Adam Bede’s ‘Discourse on Building’ (1859)
This speech on building – and on architects – was made by Adam, to Mr Poyser, and comes in Chapter 49 of the novel.
It was pointed out to us by the Eliot scholar, Dermot Coleman, who added that ‘it is generally a safe bet that views on such matters expressed by Adam Bede are those of the author’.
But he’s [the new steward] got no notion about buildings: you can seldom get hold of a man as can turn his brains to more nor one thing; it’s just as if they wore blinkers like th’horses, and could see nothing o’ one side of ‘em. Now there’s Mr Irwine has got notions o’ building more nor most architects; for as for th’ architects, they set up to be fine fellows, but the most of ‘em don’t know where to set a chimney so as it shan’t be quarrelling with a door. My notion is, a practical builder, that’s got a bit o’ taste, makes the best architect for common things; and I’ve ten times the pleasure i’ seeing after the work when I’ve made the plan myself.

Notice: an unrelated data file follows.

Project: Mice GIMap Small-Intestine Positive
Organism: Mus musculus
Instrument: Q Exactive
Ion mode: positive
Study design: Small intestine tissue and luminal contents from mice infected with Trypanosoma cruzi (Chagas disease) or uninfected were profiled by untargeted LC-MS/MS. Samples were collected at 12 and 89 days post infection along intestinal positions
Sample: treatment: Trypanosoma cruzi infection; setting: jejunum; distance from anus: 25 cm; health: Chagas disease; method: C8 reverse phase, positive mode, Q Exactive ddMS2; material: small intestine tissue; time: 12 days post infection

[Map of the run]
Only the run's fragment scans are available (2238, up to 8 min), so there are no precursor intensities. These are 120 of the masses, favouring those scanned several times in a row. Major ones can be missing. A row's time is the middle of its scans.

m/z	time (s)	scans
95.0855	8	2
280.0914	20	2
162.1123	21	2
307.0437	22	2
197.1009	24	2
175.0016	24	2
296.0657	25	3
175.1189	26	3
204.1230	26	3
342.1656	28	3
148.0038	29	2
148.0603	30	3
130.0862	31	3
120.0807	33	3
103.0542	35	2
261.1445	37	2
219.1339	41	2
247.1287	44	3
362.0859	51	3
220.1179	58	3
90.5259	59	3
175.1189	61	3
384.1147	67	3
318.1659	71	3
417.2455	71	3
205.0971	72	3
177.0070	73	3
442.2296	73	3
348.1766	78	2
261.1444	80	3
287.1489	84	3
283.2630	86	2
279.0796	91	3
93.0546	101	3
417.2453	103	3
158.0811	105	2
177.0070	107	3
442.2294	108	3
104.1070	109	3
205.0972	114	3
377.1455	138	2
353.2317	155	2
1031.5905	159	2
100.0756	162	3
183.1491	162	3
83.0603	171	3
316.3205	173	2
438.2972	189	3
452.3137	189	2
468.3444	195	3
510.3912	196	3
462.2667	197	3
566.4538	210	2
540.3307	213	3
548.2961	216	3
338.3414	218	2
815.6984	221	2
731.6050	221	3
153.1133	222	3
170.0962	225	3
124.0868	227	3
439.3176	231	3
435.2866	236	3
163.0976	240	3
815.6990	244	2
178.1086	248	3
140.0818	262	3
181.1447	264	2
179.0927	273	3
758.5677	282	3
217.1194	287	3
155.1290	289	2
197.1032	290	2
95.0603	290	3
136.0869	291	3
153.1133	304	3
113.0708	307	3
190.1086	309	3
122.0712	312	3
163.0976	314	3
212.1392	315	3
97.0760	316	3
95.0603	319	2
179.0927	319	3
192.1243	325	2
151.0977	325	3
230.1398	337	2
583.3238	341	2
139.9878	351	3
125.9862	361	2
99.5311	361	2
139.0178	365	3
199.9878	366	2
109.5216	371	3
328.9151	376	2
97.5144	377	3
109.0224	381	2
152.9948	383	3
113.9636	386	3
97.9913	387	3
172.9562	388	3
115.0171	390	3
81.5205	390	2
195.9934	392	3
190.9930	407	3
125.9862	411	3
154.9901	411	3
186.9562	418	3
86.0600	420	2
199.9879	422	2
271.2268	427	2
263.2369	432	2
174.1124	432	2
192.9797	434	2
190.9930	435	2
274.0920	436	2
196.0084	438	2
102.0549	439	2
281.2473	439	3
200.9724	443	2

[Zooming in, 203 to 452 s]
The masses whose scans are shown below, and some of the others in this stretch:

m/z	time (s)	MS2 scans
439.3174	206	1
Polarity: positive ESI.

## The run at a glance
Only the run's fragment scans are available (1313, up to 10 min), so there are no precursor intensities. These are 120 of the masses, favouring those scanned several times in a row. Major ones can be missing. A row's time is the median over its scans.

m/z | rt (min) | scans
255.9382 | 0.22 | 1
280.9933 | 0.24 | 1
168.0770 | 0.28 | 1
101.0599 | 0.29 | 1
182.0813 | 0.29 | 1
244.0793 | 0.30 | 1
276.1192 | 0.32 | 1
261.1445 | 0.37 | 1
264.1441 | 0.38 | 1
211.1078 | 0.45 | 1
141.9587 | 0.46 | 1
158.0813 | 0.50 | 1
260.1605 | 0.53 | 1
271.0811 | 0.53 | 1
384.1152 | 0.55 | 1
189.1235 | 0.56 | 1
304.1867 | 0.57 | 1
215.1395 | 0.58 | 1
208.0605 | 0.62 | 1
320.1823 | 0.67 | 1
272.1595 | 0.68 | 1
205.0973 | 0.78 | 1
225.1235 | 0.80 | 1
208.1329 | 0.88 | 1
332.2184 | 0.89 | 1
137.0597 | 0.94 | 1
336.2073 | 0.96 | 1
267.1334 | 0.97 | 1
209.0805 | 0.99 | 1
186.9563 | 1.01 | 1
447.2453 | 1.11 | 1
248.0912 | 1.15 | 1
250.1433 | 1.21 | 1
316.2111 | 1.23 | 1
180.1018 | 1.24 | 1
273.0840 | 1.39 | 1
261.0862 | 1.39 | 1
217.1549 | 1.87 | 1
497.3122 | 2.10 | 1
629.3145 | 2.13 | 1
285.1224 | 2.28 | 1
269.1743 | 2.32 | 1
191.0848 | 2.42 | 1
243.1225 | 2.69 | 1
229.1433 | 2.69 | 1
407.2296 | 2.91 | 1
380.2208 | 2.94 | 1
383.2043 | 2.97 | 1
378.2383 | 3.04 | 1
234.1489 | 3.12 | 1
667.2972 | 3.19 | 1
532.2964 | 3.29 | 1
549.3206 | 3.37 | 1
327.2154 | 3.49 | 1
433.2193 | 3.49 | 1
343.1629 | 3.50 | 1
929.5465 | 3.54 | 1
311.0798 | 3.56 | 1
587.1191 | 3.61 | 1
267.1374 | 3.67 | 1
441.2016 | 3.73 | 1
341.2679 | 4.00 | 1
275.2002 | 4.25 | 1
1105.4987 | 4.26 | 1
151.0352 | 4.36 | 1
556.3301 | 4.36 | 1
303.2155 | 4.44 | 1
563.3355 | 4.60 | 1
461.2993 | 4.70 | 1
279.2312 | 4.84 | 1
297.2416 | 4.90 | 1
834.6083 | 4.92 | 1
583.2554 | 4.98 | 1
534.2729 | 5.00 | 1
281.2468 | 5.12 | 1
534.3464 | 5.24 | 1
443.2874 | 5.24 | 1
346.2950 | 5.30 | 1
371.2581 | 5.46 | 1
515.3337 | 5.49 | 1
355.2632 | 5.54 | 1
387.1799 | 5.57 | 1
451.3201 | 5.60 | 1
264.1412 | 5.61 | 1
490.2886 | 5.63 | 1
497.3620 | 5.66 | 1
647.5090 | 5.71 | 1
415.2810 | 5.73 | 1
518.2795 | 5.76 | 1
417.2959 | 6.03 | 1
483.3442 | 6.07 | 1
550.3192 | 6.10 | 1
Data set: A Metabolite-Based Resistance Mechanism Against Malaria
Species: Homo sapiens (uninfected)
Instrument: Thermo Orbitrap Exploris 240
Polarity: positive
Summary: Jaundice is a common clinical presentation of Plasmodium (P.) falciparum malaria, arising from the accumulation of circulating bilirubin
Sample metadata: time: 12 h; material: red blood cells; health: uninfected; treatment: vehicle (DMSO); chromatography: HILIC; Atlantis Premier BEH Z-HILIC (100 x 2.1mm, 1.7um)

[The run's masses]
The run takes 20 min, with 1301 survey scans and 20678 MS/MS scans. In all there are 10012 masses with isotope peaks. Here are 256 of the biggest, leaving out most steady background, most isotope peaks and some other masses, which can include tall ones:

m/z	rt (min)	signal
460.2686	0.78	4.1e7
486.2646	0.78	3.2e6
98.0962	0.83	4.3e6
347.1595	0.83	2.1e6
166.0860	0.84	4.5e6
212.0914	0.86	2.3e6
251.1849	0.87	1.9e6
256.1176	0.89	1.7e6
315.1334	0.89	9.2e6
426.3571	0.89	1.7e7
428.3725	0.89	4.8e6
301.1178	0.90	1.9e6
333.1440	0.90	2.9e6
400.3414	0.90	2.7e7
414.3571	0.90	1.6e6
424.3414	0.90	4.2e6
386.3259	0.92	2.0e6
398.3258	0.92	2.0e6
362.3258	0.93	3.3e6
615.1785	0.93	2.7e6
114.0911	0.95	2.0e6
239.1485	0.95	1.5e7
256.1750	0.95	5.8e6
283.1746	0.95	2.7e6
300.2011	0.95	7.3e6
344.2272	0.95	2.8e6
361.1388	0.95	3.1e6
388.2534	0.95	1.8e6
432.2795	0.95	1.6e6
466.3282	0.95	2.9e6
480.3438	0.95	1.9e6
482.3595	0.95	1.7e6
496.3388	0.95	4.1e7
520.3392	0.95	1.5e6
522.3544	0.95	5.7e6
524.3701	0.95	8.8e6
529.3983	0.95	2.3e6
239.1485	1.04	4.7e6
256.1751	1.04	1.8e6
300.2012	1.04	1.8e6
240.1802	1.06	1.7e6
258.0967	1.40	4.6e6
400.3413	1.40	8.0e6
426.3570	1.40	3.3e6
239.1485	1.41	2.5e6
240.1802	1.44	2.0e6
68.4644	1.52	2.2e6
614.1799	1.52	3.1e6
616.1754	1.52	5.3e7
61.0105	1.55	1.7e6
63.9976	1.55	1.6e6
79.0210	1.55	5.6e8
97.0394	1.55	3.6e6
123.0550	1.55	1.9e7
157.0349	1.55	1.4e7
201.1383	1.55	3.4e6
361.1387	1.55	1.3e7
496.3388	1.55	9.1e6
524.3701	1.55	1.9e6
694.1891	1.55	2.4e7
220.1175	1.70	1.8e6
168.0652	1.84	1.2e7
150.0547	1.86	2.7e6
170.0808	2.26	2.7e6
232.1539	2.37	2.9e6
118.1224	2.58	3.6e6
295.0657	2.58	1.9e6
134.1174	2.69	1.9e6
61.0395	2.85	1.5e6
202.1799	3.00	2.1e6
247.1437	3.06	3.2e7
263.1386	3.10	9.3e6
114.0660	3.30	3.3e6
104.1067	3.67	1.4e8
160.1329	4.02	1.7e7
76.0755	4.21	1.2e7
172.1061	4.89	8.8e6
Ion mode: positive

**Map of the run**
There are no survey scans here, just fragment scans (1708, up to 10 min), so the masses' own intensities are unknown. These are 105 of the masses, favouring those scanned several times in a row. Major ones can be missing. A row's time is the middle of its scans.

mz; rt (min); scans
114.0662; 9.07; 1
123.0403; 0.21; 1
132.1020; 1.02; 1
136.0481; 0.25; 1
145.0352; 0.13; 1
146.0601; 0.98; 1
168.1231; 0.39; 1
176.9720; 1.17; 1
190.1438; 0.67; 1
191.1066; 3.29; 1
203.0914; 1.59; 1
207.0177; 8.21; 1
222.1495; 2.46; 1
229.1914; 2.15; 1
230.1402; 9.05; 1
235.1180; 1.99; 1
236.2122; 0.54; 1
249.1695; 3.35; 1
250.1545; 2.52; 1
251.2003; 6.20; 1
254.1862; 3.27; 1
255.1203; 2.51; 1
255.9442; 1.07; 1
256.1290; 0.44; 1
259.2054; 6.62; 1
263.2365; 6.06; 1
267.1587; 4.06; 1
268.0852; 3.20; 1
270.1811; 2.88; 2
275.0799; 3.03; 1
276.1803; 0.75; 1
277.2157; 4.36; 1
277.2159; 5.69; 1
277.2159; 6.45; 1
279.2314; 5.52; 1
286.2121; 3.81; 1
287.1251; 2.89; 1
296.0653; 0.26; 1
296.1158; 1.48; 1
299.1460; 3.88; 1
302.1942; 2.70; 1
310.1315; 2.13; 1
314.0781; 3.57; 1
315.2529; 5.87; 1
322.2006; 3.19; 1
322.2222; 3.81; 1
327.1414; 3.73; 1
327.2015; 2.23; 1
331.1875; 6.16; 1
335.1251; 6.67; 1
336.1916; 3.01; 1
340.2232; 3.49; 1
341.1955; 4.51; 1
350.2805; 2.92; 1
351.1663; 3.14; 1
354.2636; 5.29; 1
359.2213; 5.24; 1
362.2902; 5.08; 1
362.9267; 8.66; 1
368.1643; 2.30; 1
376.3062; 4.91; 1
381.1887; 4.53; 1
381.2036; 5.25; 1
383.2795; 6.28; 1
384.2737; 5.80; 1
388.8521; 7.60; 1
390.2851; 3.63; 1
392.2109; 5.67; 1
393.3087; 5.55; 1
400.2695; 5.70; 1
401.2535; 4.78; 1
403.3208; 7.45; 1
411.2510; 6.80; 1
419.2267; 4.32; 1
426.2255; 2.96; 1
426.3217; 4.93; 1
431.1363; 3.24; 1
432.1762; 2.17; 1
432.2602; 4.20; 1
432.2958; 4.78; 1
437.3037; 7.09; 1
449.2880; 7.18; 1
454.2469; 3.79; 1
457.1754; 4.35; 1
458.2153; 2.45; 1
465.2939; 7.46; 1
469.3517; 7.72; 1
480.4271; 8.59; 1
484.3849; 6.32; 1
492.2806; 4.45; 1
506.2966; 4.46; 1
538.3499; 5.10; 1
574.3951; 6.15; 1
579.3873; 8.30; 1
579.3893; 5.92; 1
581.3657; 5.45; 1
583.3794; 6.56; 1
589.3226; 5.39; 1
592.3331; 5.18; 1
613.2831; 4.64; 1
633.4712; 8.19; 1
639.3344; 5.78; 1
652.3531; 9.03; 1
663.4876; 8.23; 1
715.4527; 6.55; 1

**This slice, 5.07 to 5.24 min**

George Elliot, Chapter 49, Adam Bede (1859)